Recently another writer read part of the novel I'm working on. Afterward she wrote me to say:
OK - here's the trouble with reading your stuff. After I read I don't want to write because my stuff seems one dimensional, shallow, ill-crafted. OK, enough of my pity pot!!! I'll go write some trash...
Here was my response:
Thank you! That is such a compliment.
However, you are not the only one to have that reaction. I often feel the same way when I'm reading or listening to other peoples' writing, including yours. My own stuff seems shallow and one-dimensional by comparison.
I think it's because we know what was behind our own writing, so it's actually more difficult to fill in the blanks and flesh out the characters in our imagination beyond what's on the page. We know damn well we made the whole thing up.
Whereas when reading other peoples' writing, we automatically imagine what the characters are like, what's behind their thoughts, dialog and actions, etc. We're conditioned to do that. It's easier to fill in the blanks, because the images, characters and other triggers didn't come from our own imaginations in the first place, so there's more room to add dimension.
It may also have to do with self-belief. I think it's natural to feel that somebody else must know what they are doing when they create art, whereas we know what we've gone through to create our own, and we know how tenuous it all is, or was, when we started.
But I think as time goes on, that phenomenon may diminish. For me it's less pronounced than it was. I think I've gotten enough positive feedback that I've begun to believe in my own writing. So I'm sometimes able to hear it through other peoples' ears, especailly when I'm reading aloud in a workshop.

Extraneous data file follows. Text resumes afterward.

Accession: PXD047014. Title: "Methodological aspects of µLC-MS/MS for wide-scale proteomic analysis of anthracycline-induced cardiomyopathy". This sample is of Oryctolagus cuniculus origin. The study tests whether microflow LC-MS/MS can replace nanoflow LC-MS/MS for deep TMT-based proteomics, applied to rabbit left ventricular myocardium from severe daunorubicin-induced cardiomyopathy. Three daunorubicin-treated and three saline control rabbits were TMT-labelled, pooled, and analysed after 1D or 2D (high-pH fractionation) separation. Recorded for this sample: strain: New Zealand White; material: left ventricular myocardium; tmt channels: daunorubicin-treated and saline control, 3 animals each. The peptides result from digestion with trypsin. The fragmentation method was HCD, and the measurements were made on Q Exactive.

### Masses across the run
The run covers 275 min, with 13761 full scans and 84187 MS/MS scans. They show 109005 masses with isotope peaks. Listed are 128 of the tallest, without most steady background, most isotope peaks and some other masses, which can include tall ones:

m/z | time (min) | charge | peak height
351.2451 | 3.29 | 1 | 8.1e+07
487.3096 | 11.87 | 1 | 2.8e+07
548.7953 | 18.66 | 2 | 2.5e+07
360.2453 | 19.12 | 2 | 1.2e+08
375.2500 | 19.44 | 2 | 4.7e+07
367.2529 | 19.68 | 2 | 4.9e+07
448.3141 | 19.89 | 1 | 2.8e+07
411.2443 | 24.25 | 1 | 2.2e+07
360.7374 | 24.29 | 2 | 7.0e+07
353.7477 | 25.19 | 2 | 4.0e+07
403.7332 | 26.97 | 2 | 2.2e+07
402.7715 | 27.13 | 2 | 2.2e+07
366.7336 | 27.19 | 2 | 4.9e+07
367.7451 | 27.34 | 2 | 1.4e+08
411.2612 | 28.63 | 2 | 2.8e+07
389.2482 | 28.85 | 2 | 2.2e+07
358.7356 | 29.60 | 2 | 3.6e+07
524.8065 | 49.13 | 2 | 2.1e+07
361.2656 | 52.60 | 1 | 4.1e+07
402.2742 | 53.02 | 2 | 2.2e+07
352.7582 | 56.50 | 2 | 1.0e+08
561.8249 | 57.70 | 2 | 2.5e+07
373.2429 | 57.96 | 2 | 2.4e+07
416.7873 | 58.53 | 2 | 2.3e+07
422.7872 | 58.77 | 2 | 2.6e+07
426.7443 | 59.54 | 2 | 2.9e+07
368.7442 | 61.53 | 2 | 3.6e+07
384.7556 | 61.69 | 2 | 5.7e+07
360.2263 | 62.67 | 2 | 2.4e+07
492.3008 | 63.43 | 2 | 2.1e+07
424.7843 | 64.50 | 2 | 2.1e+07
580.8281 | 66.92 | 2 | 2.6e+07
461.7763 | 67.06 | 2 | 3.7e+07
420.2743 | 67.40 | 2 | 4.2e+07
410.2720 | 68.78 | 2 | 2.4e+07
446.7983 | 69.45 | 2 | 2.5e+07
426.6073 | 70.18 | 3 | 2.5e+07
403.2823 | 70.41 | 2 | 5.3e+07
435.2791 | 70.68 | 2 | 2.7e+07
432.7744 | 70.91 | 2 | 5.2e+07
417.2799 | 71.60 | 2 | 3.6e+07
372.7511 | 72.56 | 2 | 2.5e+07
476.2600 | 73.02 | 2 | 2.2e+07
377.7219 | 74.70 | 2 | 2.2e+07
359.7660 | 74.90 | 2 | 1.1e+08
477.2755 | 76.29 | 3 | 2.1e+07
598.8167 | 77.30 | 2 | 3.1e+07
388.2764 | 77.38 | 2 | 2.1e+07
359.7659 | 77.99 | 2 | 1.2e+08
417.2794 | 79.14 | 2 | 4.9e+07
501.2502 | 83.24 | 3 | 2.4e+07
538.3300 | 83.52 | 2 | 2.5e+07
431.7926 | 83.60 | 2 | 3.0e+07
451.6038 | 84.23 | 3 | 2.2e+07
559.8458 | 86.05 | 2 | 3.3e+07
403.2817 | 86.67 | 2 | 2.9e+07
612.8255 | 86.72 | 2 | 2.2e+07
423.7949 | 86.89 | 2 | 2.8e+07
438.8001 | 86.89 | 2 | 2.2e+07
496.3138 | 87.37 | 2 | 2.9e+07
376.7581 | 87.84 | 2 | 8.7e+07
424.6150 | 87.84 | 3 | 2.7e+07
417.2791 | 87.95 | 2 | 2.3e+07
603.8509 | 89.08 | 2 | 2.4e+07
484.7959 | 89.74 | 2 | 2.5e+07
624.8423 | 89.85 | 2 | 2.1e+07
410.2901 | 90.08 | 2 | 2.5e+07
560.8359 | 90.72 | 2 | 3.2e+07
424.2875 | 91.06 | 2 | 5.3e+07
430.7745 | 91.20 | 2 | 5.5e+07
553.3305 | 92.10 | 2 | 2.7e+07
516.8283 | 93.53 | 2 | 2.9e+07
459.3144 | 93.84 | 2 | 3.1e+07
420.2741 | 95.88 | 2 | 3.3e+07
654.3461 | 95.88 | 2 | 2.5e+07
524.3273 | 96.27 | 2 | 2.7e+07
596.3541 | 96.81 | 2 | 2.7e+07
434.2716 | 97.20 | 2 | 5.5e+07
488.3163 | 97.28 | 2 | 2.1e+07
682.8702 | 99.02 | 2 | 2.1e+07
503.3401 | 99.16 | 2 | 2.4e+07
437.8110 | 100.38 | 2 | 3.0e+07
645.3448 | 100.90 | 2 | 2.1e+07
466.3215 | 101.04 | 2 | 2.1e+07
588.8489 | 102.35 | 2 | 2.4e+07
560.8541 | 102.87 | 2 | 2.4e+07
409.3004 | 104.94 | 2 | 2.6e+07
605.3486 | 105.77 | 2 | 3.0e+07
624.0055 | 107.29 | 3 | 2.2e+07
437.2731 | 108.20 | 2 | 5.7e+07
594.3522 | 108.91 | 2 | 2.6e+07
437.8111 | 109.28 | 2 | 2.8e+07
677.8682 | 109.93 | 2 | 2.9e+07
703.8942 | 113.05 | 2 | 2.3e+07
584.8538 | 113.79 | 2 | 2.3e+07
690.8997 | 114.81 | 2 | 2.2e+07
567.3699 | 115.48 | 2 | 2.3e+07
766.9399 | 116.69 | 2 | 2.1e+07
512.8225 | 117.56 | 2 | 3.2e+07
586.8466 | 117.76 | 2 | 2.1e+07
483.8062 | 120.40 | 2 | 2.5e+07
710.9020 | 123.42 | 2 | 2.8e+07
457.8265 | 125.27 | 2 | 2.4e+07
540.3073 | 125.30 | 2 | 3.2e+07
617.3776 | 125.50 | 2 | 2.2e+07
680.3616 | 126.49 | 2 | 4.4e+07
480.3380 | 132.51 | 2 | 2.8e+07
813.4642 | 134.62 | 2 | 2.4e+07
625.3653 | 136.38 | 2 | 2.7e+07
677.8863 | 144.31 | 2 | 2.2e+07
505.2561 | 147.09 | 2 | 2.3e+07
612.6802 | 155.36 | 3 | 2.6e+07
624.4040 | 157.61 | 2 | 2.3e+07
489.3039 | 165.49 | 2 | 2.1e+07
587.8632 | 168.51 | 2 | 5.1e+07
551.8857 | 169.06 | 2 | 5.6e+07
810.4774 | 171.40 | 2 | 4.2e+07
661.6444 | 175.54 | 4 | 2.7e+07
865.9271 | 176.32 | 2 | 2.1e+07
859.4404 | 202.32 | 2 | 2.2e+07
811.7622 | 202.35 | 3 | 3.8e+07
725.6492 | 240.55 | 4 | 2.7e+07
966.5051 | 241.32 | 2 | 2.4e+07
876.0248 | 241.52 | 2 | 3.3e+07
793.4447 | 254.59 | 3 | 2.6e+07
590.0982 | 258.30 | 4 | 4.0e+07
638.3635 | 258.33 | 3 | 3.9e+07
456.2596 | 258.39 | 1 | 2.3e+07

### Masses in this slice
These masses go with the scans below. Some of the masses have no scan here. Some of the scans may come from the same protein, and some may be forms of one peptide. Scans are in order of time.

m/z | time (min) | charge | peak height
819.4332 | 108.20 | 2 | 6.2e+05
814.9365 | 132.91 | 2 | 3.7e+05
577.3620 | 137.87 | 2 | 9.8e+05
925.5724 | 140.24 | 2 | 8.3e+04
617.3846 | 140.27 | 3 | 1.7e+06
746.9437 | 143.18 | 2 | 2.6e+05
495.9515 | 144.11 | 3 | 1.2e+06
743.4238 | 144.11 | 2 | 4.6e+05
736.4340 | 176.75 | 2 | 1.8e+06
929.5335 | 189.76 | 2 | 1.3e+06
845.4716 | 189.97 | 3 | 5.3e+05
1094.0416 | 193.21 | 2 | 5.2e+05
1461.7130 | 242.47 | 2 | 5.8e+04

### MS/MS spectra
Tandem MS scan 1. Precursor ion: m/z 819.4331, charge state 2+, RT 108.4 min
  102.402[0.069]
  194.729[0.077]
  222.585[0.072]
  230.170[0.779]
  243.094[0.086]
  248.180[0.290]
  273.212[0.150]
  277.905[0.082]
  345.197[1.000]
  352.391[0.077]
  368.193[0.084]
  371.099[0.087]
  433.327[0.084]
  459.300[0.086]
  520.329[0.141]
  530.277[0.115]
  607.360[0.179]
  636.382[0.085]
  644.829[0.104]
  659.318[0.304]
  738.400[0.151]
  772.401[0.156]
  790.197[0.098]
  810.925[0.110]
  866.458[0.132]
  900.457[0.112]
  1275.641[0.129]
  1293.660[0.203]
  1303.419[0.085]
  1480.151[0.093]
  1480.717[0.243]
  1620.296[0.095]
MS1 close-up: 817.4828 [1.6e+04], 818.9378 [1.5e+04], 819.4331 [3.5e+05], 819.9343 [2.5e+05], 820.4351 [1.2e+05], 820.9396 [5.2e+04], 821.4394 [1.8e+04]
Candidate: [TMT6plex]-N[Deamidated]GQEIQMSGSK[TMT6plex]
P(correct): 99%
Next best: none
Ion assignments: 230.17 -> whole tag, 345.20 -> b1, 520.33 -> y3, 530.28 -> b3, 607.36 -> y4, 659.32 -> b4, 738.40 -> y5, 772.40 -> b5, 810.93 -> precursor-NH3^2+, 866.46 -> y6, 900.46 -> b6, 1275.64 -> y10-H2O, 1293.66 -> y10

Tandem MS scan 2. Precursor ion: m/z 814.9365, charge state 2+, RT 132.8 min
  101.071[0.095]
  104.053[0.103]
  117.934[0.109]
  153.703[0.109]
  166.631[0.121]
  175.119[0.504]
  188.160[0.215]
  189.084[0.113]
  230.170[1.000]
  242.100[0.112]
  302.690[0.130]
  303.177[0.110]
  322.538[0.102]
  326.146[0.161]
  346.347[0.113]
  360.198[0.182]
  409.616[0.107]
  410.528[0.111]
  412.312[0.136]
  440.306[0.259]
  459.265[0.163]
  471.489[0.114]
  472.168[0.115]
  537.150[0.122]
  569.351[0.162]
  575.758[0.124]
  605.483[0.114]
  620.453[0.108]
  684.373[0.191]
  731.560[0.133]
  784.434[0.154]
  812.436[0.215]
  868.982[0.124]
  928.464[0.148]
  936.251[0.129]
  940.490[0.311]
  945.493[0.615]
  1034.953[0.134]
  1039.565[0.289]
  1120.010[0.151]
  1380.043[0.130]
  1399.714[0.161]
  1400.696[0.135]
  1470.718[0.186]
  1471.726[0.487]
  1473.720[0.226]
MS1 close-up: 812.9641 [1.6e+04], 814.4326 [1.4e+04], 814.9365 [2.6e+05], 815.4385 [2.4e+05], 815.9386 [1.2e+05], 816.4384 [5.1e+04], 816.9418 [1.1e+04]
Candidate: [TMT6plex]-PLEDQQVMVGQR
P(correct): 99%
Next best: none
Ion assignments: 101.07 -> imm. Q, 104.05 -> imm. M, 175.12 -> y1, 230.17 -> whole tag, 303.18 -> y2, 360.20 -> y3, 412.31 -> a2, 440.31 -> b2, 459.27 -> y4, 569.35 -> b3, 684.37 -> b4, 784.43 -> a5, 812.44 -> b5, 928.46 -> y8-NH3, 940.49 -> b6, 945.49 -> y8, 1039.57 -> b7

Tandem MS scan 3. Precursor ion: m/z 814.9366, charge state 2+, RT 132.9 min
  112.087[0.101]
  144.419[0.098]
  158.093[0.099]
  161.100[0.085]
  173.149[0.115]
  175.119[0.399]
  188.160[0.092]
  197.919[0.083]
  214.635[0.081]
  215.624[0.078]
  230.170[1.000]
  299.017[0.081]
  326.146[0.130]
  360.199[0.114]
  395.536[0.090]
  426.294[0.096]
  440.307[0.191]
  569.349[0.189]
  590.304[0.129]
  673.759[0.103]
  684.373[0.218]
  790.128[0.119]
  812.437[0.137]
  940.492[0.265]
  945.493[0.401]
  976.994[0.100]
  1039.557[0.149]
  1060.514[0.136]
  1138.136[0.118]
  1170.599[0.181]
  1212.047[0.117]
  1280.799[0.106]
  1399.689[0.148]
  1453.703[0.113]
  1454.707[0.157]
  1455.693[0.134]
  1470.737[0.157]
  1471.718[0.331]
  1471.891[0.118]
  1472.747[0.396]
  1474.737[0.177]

Also, I've written so much now, over 100,000 words on the novel alone, that I don't remember everything any more. So sometimes when I'm reading something I wrote a while ago, it seems fresh, almost as if I hadn't written it myself.
In fact, that brings to mind something a wise programmer once told me when I was starting out: after two months, it may as well have been written by someone else. He was talking about programming - and the importance of writing clear and readable code, and commenting it appropriately so the next person to work on it (which might be you) will be able to understand it.
But I think this principle may apply to writing fiction (or nonfiction) too. After you've written enough, you just can't remember it all. So it becomes somewhat easier to read it objectively.
Anyway, thanks again for the compliment. Don't get discouraged; keep on writing! And don't worry. It won't be trash.